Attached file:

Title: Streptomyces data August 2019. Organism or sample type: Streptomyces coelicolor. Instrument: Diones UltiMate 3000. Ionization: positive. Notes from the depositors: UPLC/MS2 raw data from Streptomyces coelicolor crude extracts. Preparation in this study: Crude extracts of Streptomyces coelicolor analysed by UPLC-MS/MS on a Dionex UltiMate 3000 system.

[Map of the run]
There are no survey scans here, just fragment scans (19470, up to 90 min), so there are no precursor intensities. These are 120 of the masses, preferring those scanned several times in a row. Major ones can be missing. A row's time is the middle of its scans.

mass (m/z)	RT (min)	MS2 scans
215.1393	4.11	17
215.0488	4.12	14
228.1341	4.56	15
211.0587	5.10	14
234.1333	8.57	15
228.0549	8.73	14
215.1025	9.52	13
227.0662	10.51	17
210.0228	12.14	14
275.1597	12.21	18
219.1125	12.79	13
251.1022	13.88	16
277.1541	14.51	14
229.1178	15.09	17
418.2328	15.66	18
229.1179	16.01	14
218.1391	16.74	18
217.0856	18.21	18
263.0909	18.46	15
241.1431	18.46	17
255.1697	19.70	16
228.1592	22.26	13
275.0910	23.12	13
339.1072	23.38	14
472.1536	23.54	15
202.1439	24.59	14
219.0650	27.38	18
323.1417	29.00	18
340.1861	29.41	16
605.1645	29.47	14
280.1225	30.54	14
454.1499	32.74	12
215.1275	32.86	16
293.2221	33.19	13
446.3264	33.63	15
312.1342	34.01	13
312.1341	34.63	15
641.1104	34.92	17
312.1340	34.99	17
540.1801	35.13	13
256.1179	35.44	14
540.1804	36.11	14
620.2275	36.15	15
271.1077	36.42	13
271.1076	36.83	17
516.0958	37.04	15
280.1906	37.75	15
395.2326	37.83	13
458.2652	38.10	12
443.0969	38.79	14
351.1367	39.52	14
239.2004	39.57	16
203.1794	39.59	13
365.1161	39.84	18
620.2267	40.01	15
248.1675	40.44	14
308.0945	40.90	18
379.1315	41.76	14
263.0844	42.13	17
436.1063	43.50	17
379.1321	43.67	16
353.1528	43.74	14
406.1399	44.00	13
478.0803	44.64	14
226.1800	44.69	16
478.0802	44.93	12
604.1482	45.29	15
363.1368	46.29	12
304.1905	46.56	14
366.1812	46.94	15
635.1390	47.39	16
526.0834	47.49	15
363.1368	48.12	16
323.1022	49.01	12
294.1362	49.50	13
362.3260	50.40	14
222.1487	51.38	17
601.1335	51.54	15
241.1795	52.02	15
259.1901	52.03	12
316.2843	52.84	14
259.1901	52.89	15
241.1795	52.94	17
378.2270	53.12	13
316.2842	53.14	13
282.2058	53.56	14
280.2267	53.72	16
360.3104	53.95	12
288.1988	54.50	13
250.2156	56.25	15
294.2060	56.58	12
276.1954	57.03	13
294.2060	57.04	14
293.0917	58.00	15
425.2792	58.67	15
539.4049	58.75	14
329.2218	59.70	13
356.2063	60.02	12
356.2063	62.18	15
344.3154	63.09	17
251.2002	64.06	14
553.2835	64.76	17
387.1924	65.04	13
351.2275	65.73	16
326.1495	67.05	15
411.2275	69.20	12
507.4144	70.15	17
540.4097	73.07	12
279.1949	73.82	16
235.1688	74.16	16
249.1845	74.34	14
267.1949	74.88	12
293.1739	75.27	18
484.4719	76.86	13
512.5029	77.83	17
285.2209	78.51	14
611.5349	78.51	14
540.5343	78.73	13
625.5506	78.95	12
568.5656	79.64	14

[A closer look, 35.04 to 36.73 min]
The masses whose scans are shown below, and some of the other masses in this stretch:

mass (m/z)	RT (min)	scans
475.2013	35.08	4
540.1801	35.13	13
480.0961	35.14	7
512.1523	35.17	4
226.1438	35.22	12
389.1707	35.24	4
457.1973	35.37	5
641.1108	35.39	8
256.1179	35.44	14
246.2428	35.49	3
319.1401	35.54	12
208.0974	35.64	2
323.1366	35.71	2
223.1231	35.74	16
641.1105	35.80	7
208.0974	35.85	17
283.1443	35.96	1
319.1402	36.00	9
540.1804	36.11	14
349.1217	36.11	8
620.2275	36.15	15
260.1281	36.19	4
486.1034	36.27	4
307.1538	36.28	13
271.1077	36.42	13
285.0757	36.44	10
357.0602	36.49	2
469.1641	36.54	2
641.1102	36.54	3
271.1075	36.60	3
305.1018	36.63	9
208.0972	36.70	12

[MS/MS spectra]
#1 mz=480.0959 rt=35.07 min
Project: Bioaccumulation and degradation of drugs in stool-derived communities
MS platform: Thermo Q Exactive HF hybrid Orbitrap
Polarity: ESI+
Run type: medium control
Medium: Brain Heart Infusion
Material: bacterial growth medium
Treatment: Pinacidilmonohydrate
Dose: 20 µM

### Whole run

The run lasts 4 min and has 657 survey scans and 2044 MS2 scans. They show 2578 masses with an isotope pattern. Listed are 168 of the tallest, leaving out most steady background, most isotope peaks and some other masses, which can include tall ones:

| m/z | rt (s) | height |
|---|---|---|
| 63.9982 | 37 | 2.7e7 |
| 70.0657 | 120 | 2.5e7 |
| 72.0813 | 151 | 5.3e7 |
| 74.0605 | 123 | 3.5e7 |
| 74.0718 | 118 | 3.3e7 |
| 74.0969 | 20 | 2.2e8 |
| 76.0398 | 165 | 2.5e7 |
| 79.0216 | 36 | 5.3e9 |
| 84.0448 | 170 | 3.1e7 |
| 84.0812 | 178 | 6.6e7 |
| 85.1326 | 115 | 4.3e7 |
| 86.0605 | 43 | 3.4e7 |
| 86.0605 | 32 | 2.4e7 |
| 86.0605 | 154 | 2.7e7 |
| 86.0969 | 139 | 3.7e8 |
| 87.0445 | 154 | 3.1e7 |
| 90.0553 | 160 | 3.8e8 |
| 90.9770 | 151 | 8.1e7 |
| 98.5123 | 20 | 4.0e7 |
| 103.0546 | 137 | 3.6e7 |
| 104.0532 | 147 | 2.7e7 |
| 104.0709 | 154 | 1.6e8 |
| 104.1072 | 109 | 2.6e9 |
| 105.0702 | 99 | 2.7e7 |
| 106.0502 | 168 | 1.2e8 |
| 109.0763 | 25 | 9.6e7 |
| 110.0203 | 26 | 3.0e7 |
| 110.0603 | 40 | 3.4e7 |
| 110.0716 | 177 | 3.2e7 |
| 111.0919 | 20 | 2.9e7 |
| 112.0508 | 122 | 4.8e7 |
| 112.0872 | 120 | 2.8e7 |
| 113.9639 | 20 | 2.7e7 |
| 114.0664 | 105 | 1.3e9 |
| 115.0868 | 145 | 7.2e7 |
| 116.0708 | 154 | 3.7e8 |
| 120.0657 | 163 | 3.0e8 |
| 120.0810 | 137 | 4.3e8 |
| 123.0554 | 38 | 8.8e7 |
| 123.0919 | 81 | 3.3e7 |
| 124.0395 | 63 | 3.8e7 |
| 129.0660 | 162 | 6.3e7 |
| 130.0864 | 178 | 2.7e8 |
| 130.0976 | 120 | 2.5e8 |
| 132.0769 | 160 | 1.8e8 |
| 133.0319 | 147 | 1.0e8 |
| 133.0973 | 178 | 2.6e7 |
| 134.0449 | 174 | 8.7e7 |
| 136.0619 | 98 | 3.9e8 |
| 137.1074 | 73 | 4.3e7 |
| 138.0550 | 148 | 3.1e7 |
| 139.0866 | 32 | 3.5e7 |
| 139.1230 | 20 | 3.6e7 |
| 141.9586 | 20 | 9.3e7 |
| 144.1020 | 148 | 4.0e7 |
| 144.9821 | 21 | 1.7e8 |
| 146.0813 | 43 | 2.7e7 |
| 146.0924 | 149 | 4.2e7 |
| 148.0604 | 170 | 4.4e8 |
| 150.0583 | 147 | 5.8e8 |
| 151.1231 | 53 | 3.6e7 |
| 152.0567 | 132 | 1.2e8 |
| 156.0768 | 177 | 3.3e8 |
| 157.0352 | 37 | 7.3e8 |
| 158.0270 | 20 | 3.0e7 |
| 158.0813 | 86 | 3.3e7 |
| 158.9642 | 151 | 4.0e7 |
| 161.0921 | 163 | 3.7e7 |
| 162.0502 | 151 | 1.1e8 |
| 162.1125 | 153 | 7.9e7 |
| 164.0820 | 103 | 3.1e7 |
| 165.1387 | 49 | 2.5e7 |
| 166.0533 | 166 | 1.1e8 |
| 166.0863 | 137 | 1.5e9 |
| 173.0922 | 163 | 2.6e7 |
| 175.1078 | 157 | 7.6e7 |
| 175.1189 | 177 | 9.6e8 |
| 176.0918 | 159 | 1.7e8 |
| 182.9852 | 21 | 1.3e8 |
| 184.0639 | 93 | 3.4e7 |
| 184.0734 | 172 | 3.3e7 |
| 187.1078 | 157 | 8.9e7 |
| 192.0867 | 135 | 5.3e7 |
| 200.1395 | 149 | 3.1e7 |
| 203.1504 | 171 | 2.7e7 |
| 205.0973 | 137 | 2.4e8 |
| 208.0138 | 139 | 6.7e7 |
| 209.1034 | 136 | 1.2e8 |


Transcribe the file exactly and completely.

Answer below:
Title: Streptomyces data August 2019. Organism or sample type: Streptomyces coelicolor. Instrument: Diones UltiMate 3000. Ionization: positive. Notes from the depositors: UPLC/MS2 raw data from Streptomyces coelicolor crude extracts. Preparation in this study: Crude extracts of Streptomyces coelicolor analysed by UPLC-MS/MS on a Dionex UltiMate 3000 system.

[Map of the run]
There are no survey scans here, just fragment scans (19470, up to 90 min), so there are no precursor intensities. These are 120 of the masses, preferring those scanned several times in a row. Major ones can be missing. A row's time is the middle of its scans.

mass (m/z)	RT (min)	MS2 scans
215.1393	4.11	17
215.0488	4.12	14
228.1341	4.56	15
211.0587	5.10	14
234.1333	8.57	15
228.0549	8.73	14
215.1025	9.52	13
227.0662	10.51	17
210.0228	12.14	14
275.1597	12.21	18
219.1125	12.79	13
251.1022	13.88	16
277.1541	14.51	14
229.1178	15.09	17
418.2328	15.66	18
229.1179	16.01	14
218.1391	16.74	18
217.0856	18.21	18
263.0909	18.46	15
241.1431	18.46	17
255.1697	19.70	16
228.1592	22.26	13
275.0910	23.12	13
339.1072	23.38	14
472.1536	23.54	15
202.1439	24.59	14
219.0650	27.38	18
323.1417	29.00	18
340.1861	29.41	16
605.1645	29.47	14
280.1225	30.54	14
454.1499	32.74	12
215.1275	32.86	16
293.2221	33.19	13
446.3264	33.63	15
312.1342	34.01	13
312.1341	34.63	15
641.1104	34.92	17
312.1340	34.99	17
540.1801	35.13	13
256.1179	35.44	14
540.1804	36.11	14
620.2275	36.15	15
271.1077	36.42	13
271.1076	36.83	17
516.0958	37.04	15
280.1906	37.75	15
395.2326	37.83	13
458.2652	38.10	12
443.0969	38.79	14
351.1367	39.52	14
239.2004	39.57	16
203.1794	39.59	13
365.1161	39.84	18
620.2267	40.01	15
248.1675	40.44	14
308.0945	40.90	18
379.1315	41.76	14
263.0844	42.13	17
436.1063	43.50	17
379.1321	43.67	16
353.1528	43.74	14
406.1399	44.00	13
478.0803	44.64	14
226.1800	44.69	16
478.0802	44.93	12
604.1482	45.29	15
363.1368	46.29	12
304.1905	46.56	14
366.1812	46.94	15
635.1390	47.39	16
526.0834	47.49	15
363.1368	48.12	16
323.1022	49.01	12
294.1362	49.50	13
362.3260	50.40	14
222.1487	51.38	17
601.1335	51.54	15
241.1795	52.02	15
259.1901	52.03	12
316.2843	52.84	14
259.1901	52.89	15
241.1795	52.94	17
378.2270	53.12	13
316.2842	53.14	13
282.2058	53.56	14
280.2267	53.72	16
360.3104	53.95	12
288.1988	54.50	13
250.2156	56.25	15
294.2060	56.58	12
276.1954	57.03	13
294.2060	57.04	14
293.0917	58.00	15
425.2792	58.67	15
539.4049	58.75	14
329.2218	59.70	13
356.2063	60.02	12
356.2063	62.18	15
344.3154	63.09	17
251.2002	64.06	14
553.2835	64.76	17
387.1924	65.04	13
351.2275	65.73	16
326.1495	67.05	15
411.2275	69.20	12
507.4144	70.15	17
540.4097	73.07	12
279.1949	73.82	16
235.1688	74.16	16
249.1845	74.34	14
267.1949	74.88	12
293.1739	75.27	18
484.4719	76.86	13
512.5029	77.83	17
285.2209	78.51	14
611.5349	78.51	14
540.5343	78.73	13
625.5506	78.95	12
568.5656	79.64	14

[A closer look, 35.04 to 36.73 min]
The masses whose scans are shown below, and some of the other masses in this stretch:

mass (m/z)	RT (min)	scans
475.2013	35.08	4
540.1801	35.13	13
480.0961	35.14	7
512.1523	35.17	4
226.1438	35.22	12
389.1707	35.24	4
457.1973	35.37	5
641.1108	35.39	8
256.1179	35.44	14
246.2428	35.49	3
319.1401	35.54	12
208.0974	35.64	2
323.1366	35.71	2
223.1231	35.74	16
641.1105	35.80	7
208.0974	35.85	17
283.1443	35.96	1
319.1402	36.00	9
540.1804	36.11	14
349.1217	36.11	8
620.2275	36.15	15
260.1281	36.19	4
486.1034	36.27	4
307.1538	36.28	13
271.1077	36.42	13
285.0757	36.44	10
357.0602	36.49	2
469.1641	36.54	2
641.1102	36.54	3
271.1075	36.60	3
305.1018	36.63	9
208.0972	36.70	12

[MS/MS spectra]
#1 mz=480.0959 rt=35.07 min
Project: Bioaccumulation and degradation of drugs in stool-derived communities
MS platform: Thermo Q Exactive HF hybrid Orbitrap
Polarity: ESI+
Run type: medium control
Medium: Brain Heart Infusion
Material: bacterial growth medium
Treatment: Pinacidilmonohydrate
Dose: 20 µM

### Whole run

The run lasts 4 min and has 657 survey scans and 2044 MS2 scans. They show 2578 masses with an isotope pattern. Listed are 168 of the tallest, leaving out most steady background, most isotope peaks and some other masses, which can include tall ones:

| m/z | rt (s) | height |
|---|---|---|
| 63.9982 | 37 | 2.7e7 |
| 70.0657 | 120 | 2.5e7 |
| 72.0813 | 151 | 5.3e7 |
| 74.0605 | 123 | 3.5e7 |
| 74.0718 | 118 | 3.3e7 |
| 74.0969 | 20 | 2.2e8 |
| 76.0398 | 165 | 2.5e7 |
| 79.0216 | 36 | 5.3e9 |
| 84.0448 | 170 | 3.1e7 |
| 84.0812 | 178 | 6.6e7 |
| 85.1326 | 115 | 4.3e7 |
| 86.0605 | 43 | 3.4e7 |
| 86.0605 | 32 | 2.4e7 |
| 86.0605 | 154 | 2.7e7 |
| 86.0969 | 139 | 3.7e8 |
| 87.0445 | 154 | 3.1e7 |
| 90.0553 | 160 | 3.8e8 |
| 90.9770 | 151 | 8.1e7 |
| 98.5123 | 20 | 4.0e7 |
| 103.0546 | 137 | 3.6e7 |
| 104.0532 | 147 | 2.7e7 |
| 104.0709 | 154 | 1.6e8 |
| 104.1072 | 109 | 2.6e9 |
| 105.0702 | 99 | 2.7e7 |
| 106.0502 | 168 | 1.2e8 |
| 109.0763 | 25 | 9.6e7 |
| 110.0203 | 26 | 3.0e7 |
| 110.0603 | 40 | 3.4e7 |
| 110.0716 | 177 | 3.2e7 |
| 111.0919 | 20 | 2.9e7 |
| 112.0508 | 122 | 4.8e7 |
| 112.0872 | 120 | 2.8e7 |
| 113.9639 | 20 | 2.7e7 |
| 114.0664 | 105 | 1.3e9 |
| 115.0868 | 145 | 7.2e7 |
| 116.0708 | 154 | 3.7e8 |
| 120.0657 | 163 | 3.0e8 |
| 120.0810 | 137 | 4.3e8 |
| 123.0554 | 38 | 8.8e7 |
| 123.0919 | 81 | 3.3e7 |
| 124.0395 | 63 | 3.8e7 |
| 129.0660 | 162 | 6.3e7 |
| 130.0864 | 178 | 2.7e8 |
| 130.0976 | 120 | 2.5e8 |
| 132.0769 | 160 | 1.8e8 |
| 133.0319 | 147 | 1.0e8 |
| 133.0973 | 178 | 2.6e7 |
| 134.0449 | 174 | 8.7e7 |
| 136.0619 | 98 | 3.9e8 |
| 137.1074 | 73 | 4.3e7 |
| 138.0550 | 148 | 3.1e7 |
| 139.0866 | 32 | 3.5e7 |
| 139.1230 | 20 | 3.6e7 |
| 141.9586 | 20 | 9.3e7 |
| 144.1020 | 148 | 4.0e7 |
| 144.9821 | 21 | 1.7e8 |
| 146.0813 | 43 | 2.7e7 |
| 146.0924 | 149 | 4.2e7 |
| 148.0604 | 170 | 4.4e8 |
| 150.0583 | 147 | 5.8e8 |
| 151.1231 | 53 | 3.6e7 |
| 152.0567 | 132 | 1.2e8 |
| 156.0768 | 177 | 3.3e8 |
| 157.0352 | 37 | 7.3e8 |
| 158.0270 | 20 | 3.0e7 |
| 158.0813 | 86 | 3.3e7 |
| 158.9642 | 151 | 4.0e7 |
| 161.0921 | 163 | 3.7e7 |
| 162.0502 | 151 | 1.1e8 |
| 162.1125 | 153 | 7.9e7 |
| 164.0820 | 103 | 3.1e7 |
| 165.1387 | 49 | 2.5e7 |
| 166.0533 | 166 | 1.1e8 |
| 166.0863 | 137 | 1.5e9 |
| 173.0922 | 163 | 2.6e7 |
| 175.1078 | 157 | 7.6e7 |
| 175.1189 | 177 | 9.6e8 |
| 176.0918 | 159 | 1.7e8 |
| 182.9852 | 21 | 1.3e8 |
| 184.0639 | 93 | 3.4e7 |
| 184.0734 | 172 | 3.3e7 |
| 187.1078 | 157 | 8.9e7 |
| 192.0867 | 135 | 5.3e7 |
| 200.1395 | 149 | 3.1e7 |
| 203.1504 | 171 | 2.7e7 |
| 205.0973 | 137 | 2.4e8 |
| 208.0138 | 139 | 6.7e7 |
| 209.1034 | 136 | 1.2e8 |